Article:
There is nothing more adorable than encountering baby animals. It is natural to feel the urge to scoop them up and take them in, but beware; messing with wildlife does not always turn out for the best. If you interfere with a nest instead of contacting a wildlife control service in Ajax, you may actually endanger the creatures you are trying to save. Before you decide to "rescue" some poor helpless baby wildlife, consider these seven potential issues:
1. Legal Issues
Did you know that interfering with some species of wildlife may be illegal? Some species, including certain birds, mammals, and aquatic life, are protected in Canada. Also, while a rescue attempt may not be a legal issue in its own right, housing or taking wildlife in to tame them or make them pets could violate local laws. Before you attempt to rescue babies that may not need saving, be sure to check with local law enforcement to make sure you are not putting yourself into legal peril.
2. Lack of Knowledge
What animals did you come across? What do you know about the species? Have you ever raised a baby of that species before? Rearing young wildlife is difficult, especially if you are not familiar with the creature or their diet. Many young animals require a specific feeding routine, which can mean the difference between life and death if you get it wrong.
A baby animal is always better off with its mother. Animals naturally know how to take care of their offspring. The best chance a young animal has for survival is to be with its kind; if you remove an animal from its home, you automatically put it at risk for things like shock, malnutrition and infection. Leave baby animals alone, and if you are concerned about their well-being or safety, be sure to contact a qualified wildlife expert.
There is a misconception that when you come across baby animals alone, it means the parents have abandoned them. Abandonment is not a reality in most situations. Most of the time, if you come across a nest or den with babies alone, it only means the mother went out for food, to build an alternative den, or she maybe even closer than you think.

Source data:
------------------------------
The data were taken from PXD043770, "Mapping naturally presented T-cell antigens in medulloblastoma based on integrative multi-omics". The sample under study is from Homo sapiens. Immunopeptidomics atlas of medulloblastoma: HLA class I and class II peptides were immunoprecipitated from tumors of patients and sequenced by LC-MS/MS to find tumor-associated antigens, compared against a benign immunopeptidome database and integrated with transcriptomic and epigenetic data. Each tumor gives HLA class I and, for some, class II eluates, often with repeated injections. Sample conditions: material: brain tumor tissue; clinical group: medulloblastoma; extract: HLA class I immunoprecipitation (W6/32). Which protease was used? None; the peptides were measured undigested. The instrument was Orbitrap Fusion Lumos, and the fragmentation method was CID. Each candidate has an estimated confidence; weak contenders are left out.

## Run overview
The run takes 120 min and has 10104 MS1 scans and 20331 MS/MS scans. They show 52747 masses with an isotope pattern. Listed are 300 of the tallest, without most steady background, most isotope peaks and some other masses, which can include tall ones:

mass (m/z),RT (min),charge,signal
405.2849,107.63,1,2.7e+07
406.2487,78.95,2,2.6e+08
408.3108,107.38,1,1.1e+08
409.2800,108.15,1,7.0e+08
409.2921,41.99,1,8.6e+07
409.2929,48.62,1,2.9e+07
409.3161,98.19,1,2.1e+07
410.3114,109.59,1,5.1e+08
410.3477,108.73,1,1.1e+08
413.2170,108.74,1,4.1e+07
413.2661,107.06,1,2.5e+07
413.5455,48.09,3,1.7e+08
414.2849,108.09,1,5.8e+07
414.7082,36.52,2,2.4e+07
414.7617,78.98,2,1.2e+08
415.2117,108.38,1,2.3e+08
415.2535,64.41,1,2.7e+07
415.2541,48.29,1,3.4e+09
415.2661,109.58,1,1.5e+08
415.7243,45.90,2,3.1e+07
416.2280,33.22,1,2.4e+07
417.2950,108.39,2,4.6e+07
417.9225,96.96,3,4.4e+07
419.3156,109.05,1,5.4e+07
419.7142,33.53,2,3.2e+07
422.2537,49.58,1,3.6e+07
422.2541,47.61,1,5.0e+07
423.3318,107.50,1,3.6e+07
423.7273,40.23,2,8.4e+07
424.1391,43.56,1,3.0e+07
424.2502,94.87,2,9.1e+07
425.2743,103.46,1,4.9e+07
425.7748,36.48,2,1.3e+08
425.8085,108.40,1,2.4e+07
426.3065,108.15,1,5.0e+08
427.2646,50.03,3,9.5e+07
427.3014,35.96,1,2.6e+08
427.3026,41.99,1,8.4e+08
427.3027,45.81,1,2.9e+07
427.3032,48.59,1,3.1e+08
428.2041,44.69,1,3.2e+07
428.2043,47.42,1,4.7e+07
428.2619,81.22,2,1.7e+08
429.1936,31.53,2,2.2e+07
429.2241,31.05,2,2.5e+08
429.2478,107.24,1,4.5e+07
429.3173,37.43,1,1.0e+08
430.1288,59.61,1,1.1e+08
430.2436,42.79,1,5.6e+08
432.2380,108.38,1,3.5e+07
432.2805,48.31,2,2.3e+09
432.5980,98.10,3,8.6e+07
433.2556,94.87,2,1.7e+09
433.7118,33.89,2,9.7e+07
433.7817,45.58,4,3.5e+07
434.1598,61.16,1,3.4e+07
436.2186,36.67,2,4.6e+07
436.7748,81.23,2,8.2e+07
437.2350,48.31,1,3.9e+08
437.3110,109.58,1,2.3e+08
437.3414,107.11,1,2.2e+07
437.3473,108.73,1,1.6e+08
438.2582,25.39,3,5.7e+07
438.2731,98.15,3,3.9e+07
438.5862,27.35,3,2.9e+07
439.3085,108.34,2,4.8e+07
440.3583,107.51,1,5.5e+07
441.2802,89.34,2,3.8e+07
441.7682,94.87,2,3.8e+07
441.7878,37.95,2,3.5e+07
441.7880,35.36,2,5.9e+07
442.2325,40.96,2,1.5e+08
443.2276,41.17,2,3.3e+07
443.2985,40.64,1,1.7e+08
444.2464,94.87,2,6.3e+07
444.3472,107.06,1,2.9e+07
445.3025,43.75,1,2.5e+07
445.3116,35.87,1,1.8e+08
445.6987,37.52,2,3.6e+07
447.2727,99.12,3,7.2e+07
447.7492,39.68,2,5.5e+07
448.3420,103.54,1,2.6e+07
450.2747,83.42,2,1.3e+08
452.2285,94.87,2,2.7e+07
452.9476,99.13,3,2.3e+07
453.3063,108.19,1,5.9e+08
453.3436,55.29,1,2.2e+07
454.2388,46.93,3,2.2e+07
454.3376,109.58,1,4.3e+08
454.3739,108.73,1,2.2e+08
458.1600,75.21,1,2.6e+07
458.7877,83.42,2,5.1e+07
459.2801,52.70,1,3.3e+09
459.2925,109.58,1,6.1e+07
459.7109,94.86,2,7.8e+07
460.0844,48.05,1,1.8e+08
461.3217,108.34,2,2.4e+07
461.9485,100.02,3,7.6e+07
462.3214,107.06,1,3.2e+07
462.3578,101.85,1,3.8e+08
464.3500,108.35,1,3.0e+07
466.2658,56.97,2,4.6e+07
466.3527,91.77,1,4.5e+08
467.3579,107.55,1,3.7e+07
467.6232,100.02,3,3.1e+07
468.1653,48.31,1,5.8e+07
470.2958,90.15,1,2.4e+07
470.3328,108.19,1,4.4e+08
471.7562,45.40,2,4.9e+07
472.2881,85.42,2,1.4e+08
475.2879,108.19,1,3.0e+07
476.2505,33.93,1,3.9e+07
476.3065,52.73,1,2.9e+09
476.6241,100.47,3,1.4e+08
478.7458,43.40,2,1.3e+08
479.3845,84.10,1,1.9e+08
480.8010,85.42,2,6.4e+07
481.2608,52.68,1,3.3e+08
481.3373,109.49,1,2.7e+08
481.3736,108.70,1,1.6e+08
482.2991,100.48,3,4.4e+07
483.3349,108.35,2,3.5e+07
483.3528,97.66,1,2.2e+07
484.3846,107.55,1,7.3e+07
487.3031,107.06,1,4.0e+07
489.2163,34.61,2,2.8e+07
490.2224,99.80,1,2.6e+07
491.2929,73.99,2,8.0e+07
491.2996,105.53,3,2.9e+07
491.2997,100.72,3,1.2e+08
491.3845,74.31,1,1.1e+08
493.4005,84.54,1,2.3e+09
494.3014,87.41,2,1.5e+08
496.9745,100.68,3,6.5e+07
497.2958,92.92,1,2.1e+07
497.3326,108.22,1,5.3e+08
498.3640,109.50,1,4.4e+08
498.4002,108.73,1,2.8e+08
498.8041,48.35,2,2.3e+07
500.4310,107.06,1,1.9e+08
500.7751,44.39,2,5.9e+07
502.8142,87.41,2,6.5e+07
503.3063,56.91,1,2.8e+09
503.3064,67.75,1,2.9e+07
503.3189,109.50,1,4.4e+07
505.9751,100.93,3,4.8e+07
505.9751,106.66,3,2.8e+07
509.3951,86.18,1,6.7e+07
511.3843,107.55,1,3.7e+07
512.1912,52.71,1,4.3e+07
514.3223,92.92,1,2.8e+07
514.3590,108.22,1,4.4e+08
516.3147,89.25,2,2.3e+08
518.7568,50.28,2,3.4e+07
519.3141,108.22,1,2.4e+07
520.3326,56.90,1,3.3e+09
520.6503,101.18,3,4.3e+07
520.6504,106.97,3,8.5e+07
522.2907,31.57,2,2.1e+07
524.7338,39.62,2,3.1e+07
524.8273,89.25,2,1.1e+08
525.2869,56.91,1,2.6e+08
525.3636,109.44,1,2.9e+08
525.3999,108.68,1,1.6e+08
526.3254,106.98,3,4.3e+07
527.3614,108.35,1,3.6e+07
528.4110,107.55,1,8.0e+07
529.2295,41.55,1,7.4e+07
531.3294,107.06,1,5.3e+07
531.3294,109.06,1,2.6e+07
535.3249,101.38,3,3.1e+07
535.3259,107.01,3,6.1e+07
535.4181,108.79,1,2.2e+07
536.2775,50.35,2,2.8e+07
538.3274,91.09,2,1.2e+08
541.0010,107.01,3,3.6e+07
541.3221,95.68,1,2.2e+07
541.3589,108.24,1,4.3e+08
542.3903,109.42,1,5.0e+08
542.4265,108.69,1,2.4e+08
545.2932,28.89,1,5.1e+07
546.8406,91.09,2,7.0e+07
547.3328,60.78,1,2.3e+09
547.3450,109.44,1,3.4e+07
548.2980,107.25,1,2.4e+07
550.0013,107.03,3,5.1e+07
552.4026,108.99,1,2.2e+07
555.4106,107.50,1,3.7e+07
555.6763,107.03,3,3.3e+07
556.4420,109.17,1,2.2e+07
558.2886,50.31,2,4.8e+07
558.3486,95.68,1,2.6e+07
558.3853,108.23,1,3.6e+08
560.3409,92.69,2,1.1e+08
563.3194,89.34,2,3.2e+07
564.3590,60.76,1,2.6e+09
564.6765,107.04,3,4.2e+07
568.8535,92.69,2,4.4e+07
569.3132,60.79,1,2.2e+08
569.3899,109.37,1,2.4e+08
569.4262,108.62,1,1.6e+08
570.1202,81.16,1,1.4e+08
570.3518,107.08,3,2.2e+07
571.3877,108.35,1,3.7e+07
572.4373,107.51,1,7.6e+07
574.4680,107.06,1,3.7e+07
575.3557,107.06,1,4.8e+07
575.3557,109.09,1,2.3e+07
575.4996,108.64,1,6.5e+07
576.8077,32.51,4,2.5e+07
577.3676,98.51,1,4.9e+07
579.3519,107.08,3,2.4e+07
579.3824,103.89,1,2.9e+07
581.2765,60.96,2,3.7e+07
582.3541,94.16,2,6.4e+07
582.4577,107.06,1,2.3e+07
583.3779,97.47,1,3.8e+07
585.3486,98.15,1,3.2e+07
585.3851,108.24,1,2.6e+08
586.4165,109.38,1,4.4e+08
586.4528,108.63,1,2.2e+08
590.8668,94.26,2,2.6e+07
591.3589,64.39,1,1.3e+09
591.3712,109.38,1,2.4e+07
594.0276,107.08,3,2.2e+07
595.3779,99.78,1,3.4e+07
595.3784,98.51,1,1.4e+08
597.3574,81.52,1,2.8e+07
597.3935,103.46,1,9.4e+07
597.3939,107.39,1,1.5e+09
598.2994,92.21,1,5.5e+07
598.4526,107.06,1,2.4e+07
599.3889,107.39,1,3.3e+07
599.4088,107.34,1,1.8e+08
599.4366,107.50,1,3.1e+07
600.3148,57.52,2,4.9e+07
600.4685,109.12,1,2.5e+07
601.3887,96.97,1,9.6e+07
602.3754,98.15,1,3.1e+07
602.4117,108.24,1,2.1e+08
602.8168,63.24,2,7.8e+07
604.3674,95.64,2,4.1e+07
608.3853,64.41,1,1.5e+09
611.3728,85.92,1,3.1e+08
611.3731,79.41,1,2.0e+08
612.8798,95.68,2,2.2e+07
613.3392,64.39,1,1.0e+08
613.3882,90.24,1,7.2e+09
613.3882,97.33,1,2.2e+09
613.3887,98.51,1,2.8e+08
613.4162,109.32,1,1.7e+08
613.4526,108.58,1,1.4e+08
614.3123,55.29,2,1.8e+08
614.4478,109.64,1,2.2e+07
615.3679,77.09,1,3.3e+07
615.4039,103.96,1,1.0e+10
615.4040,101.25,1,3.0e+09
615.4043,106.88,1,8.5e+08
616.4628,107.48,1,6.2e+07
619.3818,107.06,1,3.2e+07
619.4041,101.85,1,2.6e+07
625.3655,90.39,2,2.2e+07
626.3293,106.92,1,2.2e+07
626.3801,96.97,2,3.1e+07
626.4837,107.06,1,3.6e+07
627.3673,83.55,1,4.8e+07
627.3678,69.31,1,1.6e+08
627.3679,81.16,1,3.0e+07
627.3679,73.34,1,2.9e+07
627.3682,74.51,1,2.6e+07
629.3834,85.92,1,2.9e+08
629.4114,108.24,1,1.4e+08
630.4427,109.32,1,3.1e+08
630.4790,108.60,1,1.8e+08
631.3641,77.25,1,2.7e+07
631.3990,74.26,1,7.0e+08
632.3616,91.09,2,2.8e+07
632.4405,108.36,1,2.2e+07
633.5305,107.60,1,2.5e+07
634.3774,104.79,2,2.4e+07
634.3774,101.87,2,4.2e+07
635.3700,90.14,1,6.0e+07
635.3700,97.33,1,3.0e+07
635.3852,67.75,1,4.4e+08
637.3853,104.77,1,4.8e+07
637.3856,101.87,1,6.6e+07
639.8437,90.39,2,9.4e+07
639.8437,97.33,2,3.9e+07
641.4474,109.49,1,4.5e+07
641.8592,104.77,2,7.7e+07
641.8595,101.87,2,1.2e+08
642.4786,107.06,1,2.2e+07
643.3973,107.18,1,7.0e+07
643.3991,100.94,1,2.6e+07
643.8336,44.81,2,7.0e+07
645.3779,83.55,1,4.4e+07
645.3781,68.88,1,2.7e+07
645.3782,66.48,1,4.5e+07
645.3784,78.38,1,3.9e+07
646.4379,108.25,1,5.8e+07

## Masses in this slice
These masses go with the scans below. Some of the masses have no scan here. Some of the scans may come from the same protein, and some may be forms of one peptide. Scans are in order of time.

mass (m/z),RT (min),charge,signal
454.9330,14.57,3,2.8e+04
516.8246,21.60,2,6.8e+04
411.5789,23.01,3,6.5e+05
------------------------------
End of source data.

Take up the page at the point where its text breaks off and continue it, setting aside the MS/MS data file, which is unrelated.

5. Sad Reality
If you take animals from their den or nest before they are ready, you risk the very life you are attempting to save. If you cannot eliminate the emotional and unnecessary pull you feel to the babies, think about the mother coming home to find her nest empty. Mama animals do not just abandon their offspring; in most cases, they will return.
6. Emergent Care
If you come across a nest or den and find injured babies, then you can assist but do your best to not handle the animals. Contact a wildlife specialist and let them help you. Injured animals, even young ones, are dangerous and can potentially injure you. You may also want to check for the adults. Sometimes, babies can appear malnourished because a car injured or hit the mother. If you find evidence of such an event, then contact a wildlife removal expert immediately.
7. Good Intentions
While you may have all the good intentions, remember that wildlife has survived through centuries without help or interference from people. While you may feel a pull to care for what you believe to be a helpless critter, know that the mother is likely just around the corner. Do not let an animal's cuteness fool you into taking baby animals from their home.Have you found a nest near your home? Do you believe baby animals are scurrying around your property? If so, contact Skedaddle Humane Wildlife Control. The specialists with Skedaddle will come to your property and assess it for signs of animals. If they discover something, then they will do their best to reconnect the babies and their mother outside of your home. If the babies are on their own, then the service will take the little creatures to a sanctuary.
Andrew and his crew were a pleasure to deal with from start to finish. They provided excellent fast service and some great advice along the way. Best part of all is the piece of mind knowing they backed up there workmanship with a lifetime warranty!